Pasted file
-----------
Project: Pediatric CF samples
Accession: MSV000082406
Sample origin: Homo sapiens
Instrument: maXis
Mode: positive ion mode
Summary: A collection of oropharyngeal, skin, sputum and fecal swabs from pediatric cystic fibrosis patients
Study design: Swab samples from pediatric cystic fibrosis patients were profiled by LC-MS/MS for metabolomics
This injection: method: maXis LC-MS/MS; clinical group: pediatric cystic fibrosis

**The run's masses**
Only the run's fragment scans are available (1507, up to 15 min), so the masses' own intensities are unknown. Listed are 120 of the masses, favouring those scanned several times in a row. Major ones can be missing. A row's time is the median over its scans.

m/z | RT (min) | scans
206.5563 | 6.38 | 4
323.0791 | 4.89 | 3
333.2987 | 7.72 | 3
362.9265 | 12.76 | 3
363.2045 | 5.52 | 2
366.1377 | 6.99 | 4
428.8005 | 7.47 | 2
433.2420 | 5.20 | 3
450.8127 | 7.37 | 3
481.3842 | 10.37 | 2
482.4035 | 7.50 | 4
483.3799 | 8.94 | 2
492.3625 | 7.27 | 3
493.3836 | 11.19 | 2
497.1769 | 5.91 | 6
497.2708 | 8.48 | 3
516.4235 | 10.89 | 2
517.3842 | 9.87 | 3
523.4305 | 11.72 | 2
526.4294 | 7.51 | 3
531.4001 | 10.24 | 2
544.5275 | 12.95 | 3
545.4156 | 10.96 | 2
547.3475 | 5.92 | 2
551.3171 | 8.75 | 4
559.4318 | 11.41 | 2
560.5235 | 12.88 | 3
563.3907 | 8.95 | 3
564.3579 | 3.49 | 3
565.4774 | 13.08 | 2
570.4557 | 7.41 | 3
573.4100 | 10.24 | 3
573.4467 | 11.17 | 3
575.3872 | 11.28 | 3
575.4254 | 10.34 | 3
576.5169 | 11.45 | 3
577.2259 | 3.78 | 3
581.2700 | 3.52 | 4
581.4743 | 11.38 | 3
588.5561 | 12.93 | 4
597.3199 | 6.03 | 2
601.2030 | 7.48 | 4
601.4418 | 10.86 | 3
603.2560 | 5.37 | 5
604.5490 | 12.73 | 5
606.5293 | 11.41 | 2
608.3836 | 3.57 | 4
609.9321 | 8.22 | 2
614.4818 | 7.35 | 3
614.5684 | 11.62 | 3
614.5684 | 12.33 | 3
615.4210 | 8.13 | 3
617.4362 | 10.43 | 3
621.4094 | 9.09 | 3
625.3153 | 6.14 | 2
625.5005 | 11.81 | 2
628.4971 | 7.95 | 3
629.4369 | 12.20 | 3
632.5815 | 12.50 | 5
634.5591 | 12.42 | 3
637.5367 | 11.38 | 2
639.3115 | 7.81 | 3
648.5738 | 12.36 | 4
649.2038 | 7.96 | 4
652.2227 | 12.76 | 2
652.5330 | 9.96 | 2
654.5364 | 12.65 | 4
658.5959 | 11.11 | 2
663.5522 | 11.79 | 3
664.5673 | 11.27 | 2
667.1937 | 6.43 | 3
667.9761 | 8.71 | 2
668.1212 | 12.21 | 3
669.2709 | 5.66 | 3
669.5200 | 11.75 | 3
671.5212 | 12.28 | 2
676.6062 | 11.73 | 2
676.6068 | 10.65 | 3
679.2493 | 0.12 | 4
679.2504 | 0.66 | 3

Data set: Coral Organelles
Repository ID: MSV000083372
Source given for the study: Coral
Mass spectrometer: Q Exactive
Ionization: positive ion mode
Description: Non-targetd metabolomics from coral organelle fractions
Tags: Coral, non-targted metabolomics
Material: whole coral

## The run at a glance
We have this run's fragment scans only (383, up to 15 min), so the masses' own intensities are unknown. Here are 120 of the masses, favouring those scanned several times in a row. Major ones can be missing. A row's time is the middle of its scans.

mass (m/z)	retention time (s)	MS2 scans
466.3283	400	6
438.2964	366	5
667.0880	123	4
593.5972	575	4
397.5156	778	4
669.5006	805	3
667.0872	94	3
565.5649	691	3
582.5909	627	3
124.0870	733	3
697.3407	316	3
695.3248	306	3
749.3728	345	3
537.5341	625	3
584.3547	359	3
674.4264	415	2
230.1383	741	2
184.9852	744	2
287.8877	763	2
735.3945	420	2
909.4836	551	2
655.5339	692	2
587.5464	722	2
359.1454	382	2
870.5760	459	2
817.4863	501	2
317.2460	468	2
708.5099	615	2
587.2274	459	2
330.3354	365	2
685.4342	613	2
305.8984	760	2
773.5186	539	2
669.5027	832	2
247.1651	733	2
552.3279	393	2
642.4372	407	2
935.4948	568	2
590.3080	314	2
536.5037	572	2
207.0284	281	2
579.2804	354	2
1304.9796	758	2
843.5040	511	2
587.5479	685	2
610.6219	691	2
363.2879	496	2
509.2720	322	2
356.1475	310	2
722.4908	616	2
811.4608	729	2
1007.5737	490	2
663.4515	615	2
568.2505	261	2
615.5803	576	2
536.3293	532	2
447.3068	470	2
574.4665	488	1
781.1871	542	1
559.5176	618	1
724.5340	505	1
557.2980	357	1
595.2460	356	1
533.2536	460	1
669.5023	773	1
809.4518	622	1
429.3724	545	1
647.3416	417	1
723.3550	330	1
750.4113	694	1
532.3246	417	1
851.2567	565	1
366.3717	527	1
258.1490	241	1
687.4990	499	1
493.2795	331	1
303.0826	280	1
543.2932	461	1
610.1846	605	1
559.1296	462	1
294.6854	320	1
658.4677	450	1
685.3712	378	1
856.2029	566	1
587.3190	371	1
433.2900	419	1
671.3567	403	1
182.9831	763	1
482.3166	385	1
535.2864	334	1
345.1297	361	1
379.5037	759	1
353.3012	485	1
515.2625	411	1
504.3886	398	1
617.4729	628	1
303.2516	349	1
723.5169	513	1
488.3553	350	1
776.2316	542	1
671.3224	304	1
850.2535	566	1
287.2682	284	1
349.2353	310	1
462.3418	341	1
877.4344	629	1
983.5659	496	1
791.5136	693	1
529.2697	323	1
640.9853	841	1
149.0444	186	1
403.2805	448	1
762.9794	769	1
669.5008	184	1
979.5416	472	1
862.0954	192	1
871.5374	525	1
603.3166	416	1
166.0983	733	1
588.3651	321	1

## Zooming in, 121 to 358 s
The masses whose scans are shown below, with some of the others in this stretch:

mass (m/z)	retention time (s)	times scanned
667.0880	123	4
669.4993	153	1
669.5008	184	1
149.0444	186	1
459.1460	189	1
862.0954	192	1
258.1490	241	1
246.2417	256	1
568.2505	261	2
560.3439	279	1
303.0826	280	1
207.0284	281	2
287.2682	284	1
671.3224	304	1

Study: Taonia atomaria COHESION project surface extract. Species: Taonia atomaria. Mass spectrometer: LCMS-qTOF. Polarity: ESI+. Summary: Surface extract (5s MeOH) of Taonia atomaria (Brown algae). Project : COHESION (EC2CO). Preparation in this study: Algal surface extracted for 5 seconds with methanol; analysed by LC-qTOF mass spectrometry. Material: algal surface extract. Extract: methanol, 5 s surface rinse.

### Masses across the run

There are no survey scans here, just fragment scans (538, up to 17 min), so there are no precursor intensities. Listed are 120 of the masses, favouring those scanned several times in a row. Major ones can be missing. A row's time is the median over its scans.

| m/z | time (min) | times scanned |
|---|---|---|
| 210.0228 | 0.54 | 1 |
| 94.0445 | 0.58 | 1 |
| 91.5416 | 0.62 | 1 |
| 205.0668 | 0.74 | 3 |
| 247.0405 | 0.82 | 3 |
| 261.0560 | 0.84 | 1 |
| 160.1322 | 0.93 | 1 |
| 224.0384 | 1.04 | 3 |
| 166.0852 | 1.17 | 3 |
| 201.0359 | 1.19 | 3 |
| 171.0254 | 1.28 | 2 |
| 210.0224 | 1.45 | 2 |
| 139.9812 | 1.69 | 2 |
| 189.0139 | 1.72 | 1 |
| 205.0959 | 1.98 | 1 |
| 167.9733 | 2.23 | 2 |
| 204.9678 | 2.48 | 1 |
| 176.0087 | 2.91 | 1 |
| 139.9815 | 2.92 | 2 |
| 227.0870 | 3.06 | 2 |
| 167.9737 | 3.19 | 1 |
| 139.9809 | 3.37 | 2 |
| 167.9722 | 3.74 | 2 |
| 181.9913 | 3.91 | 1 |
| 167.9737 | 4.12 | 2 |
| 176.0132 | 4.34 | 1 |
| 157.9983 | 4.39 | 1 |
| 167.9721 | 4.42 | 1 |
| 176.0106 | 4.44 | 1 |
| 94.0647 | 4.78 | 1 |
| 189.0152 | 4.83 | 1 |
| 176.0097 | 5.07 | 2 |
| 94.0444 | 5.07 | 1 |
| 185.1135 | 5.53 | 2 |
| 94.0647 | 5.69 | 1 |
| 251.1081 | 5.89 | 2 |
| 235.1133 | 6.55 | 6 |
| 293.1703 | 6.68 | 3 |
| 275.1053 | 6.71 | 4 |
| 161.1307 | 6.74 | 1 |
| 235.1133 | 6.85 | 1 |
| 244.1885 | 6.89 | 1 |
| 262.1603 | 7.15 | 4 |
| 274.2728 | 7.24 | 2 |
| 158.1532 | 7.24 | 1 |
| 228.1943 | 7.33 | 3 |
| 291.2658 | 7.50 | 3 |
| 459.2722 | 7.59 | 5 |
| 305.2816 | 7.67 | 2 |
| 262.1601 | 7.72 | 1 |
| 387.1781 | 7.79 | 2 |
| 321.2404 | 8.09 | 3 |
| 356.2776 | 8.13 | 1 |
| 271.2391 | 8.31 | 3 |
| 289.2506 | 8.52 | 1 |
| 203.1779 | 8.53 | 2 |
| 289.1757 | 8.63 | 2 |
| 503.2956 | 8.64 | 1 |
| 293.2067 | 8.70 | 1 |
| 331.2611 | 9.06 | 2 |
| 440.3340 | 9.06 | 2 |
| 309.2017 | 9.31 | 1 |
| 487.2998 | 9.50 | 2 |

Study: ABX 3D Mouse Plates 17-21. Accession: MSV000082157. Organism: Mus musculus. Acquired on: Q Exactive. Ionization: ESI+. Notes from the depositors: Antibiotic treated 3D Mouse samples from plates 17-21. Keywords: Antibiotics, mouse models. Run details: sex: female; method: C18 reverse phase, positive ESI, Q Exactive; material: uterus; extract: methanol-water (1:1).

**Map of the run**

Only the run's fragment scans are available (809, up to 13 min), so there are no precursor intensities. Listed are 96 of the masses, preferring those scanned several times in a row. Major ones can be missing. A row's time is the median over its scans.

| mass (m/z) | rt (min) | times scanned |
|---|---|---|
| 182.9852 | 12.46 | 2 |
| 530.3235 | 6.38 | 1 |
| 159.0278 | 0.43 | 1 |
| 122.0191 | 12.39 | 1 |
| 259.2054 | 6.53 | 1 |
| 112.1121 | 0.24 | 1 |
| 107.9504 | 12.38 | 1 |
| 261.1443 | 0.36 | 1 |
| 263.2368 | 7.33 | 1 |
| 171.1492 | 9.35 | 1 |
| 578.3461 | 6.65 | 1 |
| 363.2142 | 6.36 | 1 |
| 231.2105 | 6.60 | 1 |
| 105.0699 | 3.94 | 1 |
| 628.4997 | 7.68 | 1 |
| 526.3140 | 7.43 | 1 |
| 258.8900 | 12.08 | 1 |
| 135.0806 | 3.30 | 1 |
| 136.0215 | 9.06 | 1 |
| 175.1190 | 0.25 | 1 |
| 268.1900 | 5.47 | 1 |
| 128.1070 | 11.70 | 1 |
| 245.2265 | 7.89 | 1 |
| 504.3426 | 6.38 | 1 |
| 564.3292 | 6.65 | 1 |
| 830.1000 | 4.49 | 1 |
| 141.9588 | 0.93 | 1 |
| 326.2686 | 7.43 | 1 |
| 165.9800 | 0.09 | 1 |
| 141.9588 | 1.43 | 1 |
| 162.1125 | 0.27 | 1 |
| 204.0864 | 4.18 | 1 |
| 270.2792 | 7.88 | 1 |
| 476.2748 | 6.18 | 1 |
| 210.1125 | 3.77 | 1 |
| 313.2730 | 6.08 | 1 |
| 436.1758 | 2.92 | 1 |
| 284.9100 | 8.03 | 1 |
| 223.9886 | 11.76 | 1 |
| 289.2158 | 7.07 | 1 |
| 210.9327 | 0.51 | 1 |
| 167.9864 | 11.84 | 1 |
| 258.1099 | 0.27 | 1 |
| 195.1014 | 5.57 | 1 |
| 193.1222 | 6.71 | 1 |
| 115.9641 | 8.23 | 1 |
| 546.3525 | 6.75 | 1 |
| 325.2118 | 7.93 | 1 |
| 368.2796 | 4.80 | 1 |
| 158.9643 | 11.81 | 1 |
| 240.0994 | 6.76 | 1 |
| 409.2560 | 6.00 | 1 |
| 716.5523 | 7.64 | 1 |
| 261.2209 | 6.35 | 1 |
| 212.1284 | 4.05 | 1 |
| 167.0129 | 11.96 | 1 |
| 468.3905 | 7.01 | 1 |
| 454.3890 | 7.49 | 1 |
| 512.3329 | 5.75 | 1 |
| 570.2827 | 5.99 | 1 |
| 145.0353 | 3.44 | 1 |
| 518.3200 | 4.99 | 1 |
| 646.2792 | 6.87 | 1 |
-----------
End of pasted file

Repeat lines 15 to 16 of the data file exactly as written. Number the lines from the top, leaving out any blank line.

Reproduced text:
362.9265 | 12.76 | 3
363.2045 | 5.52 | 2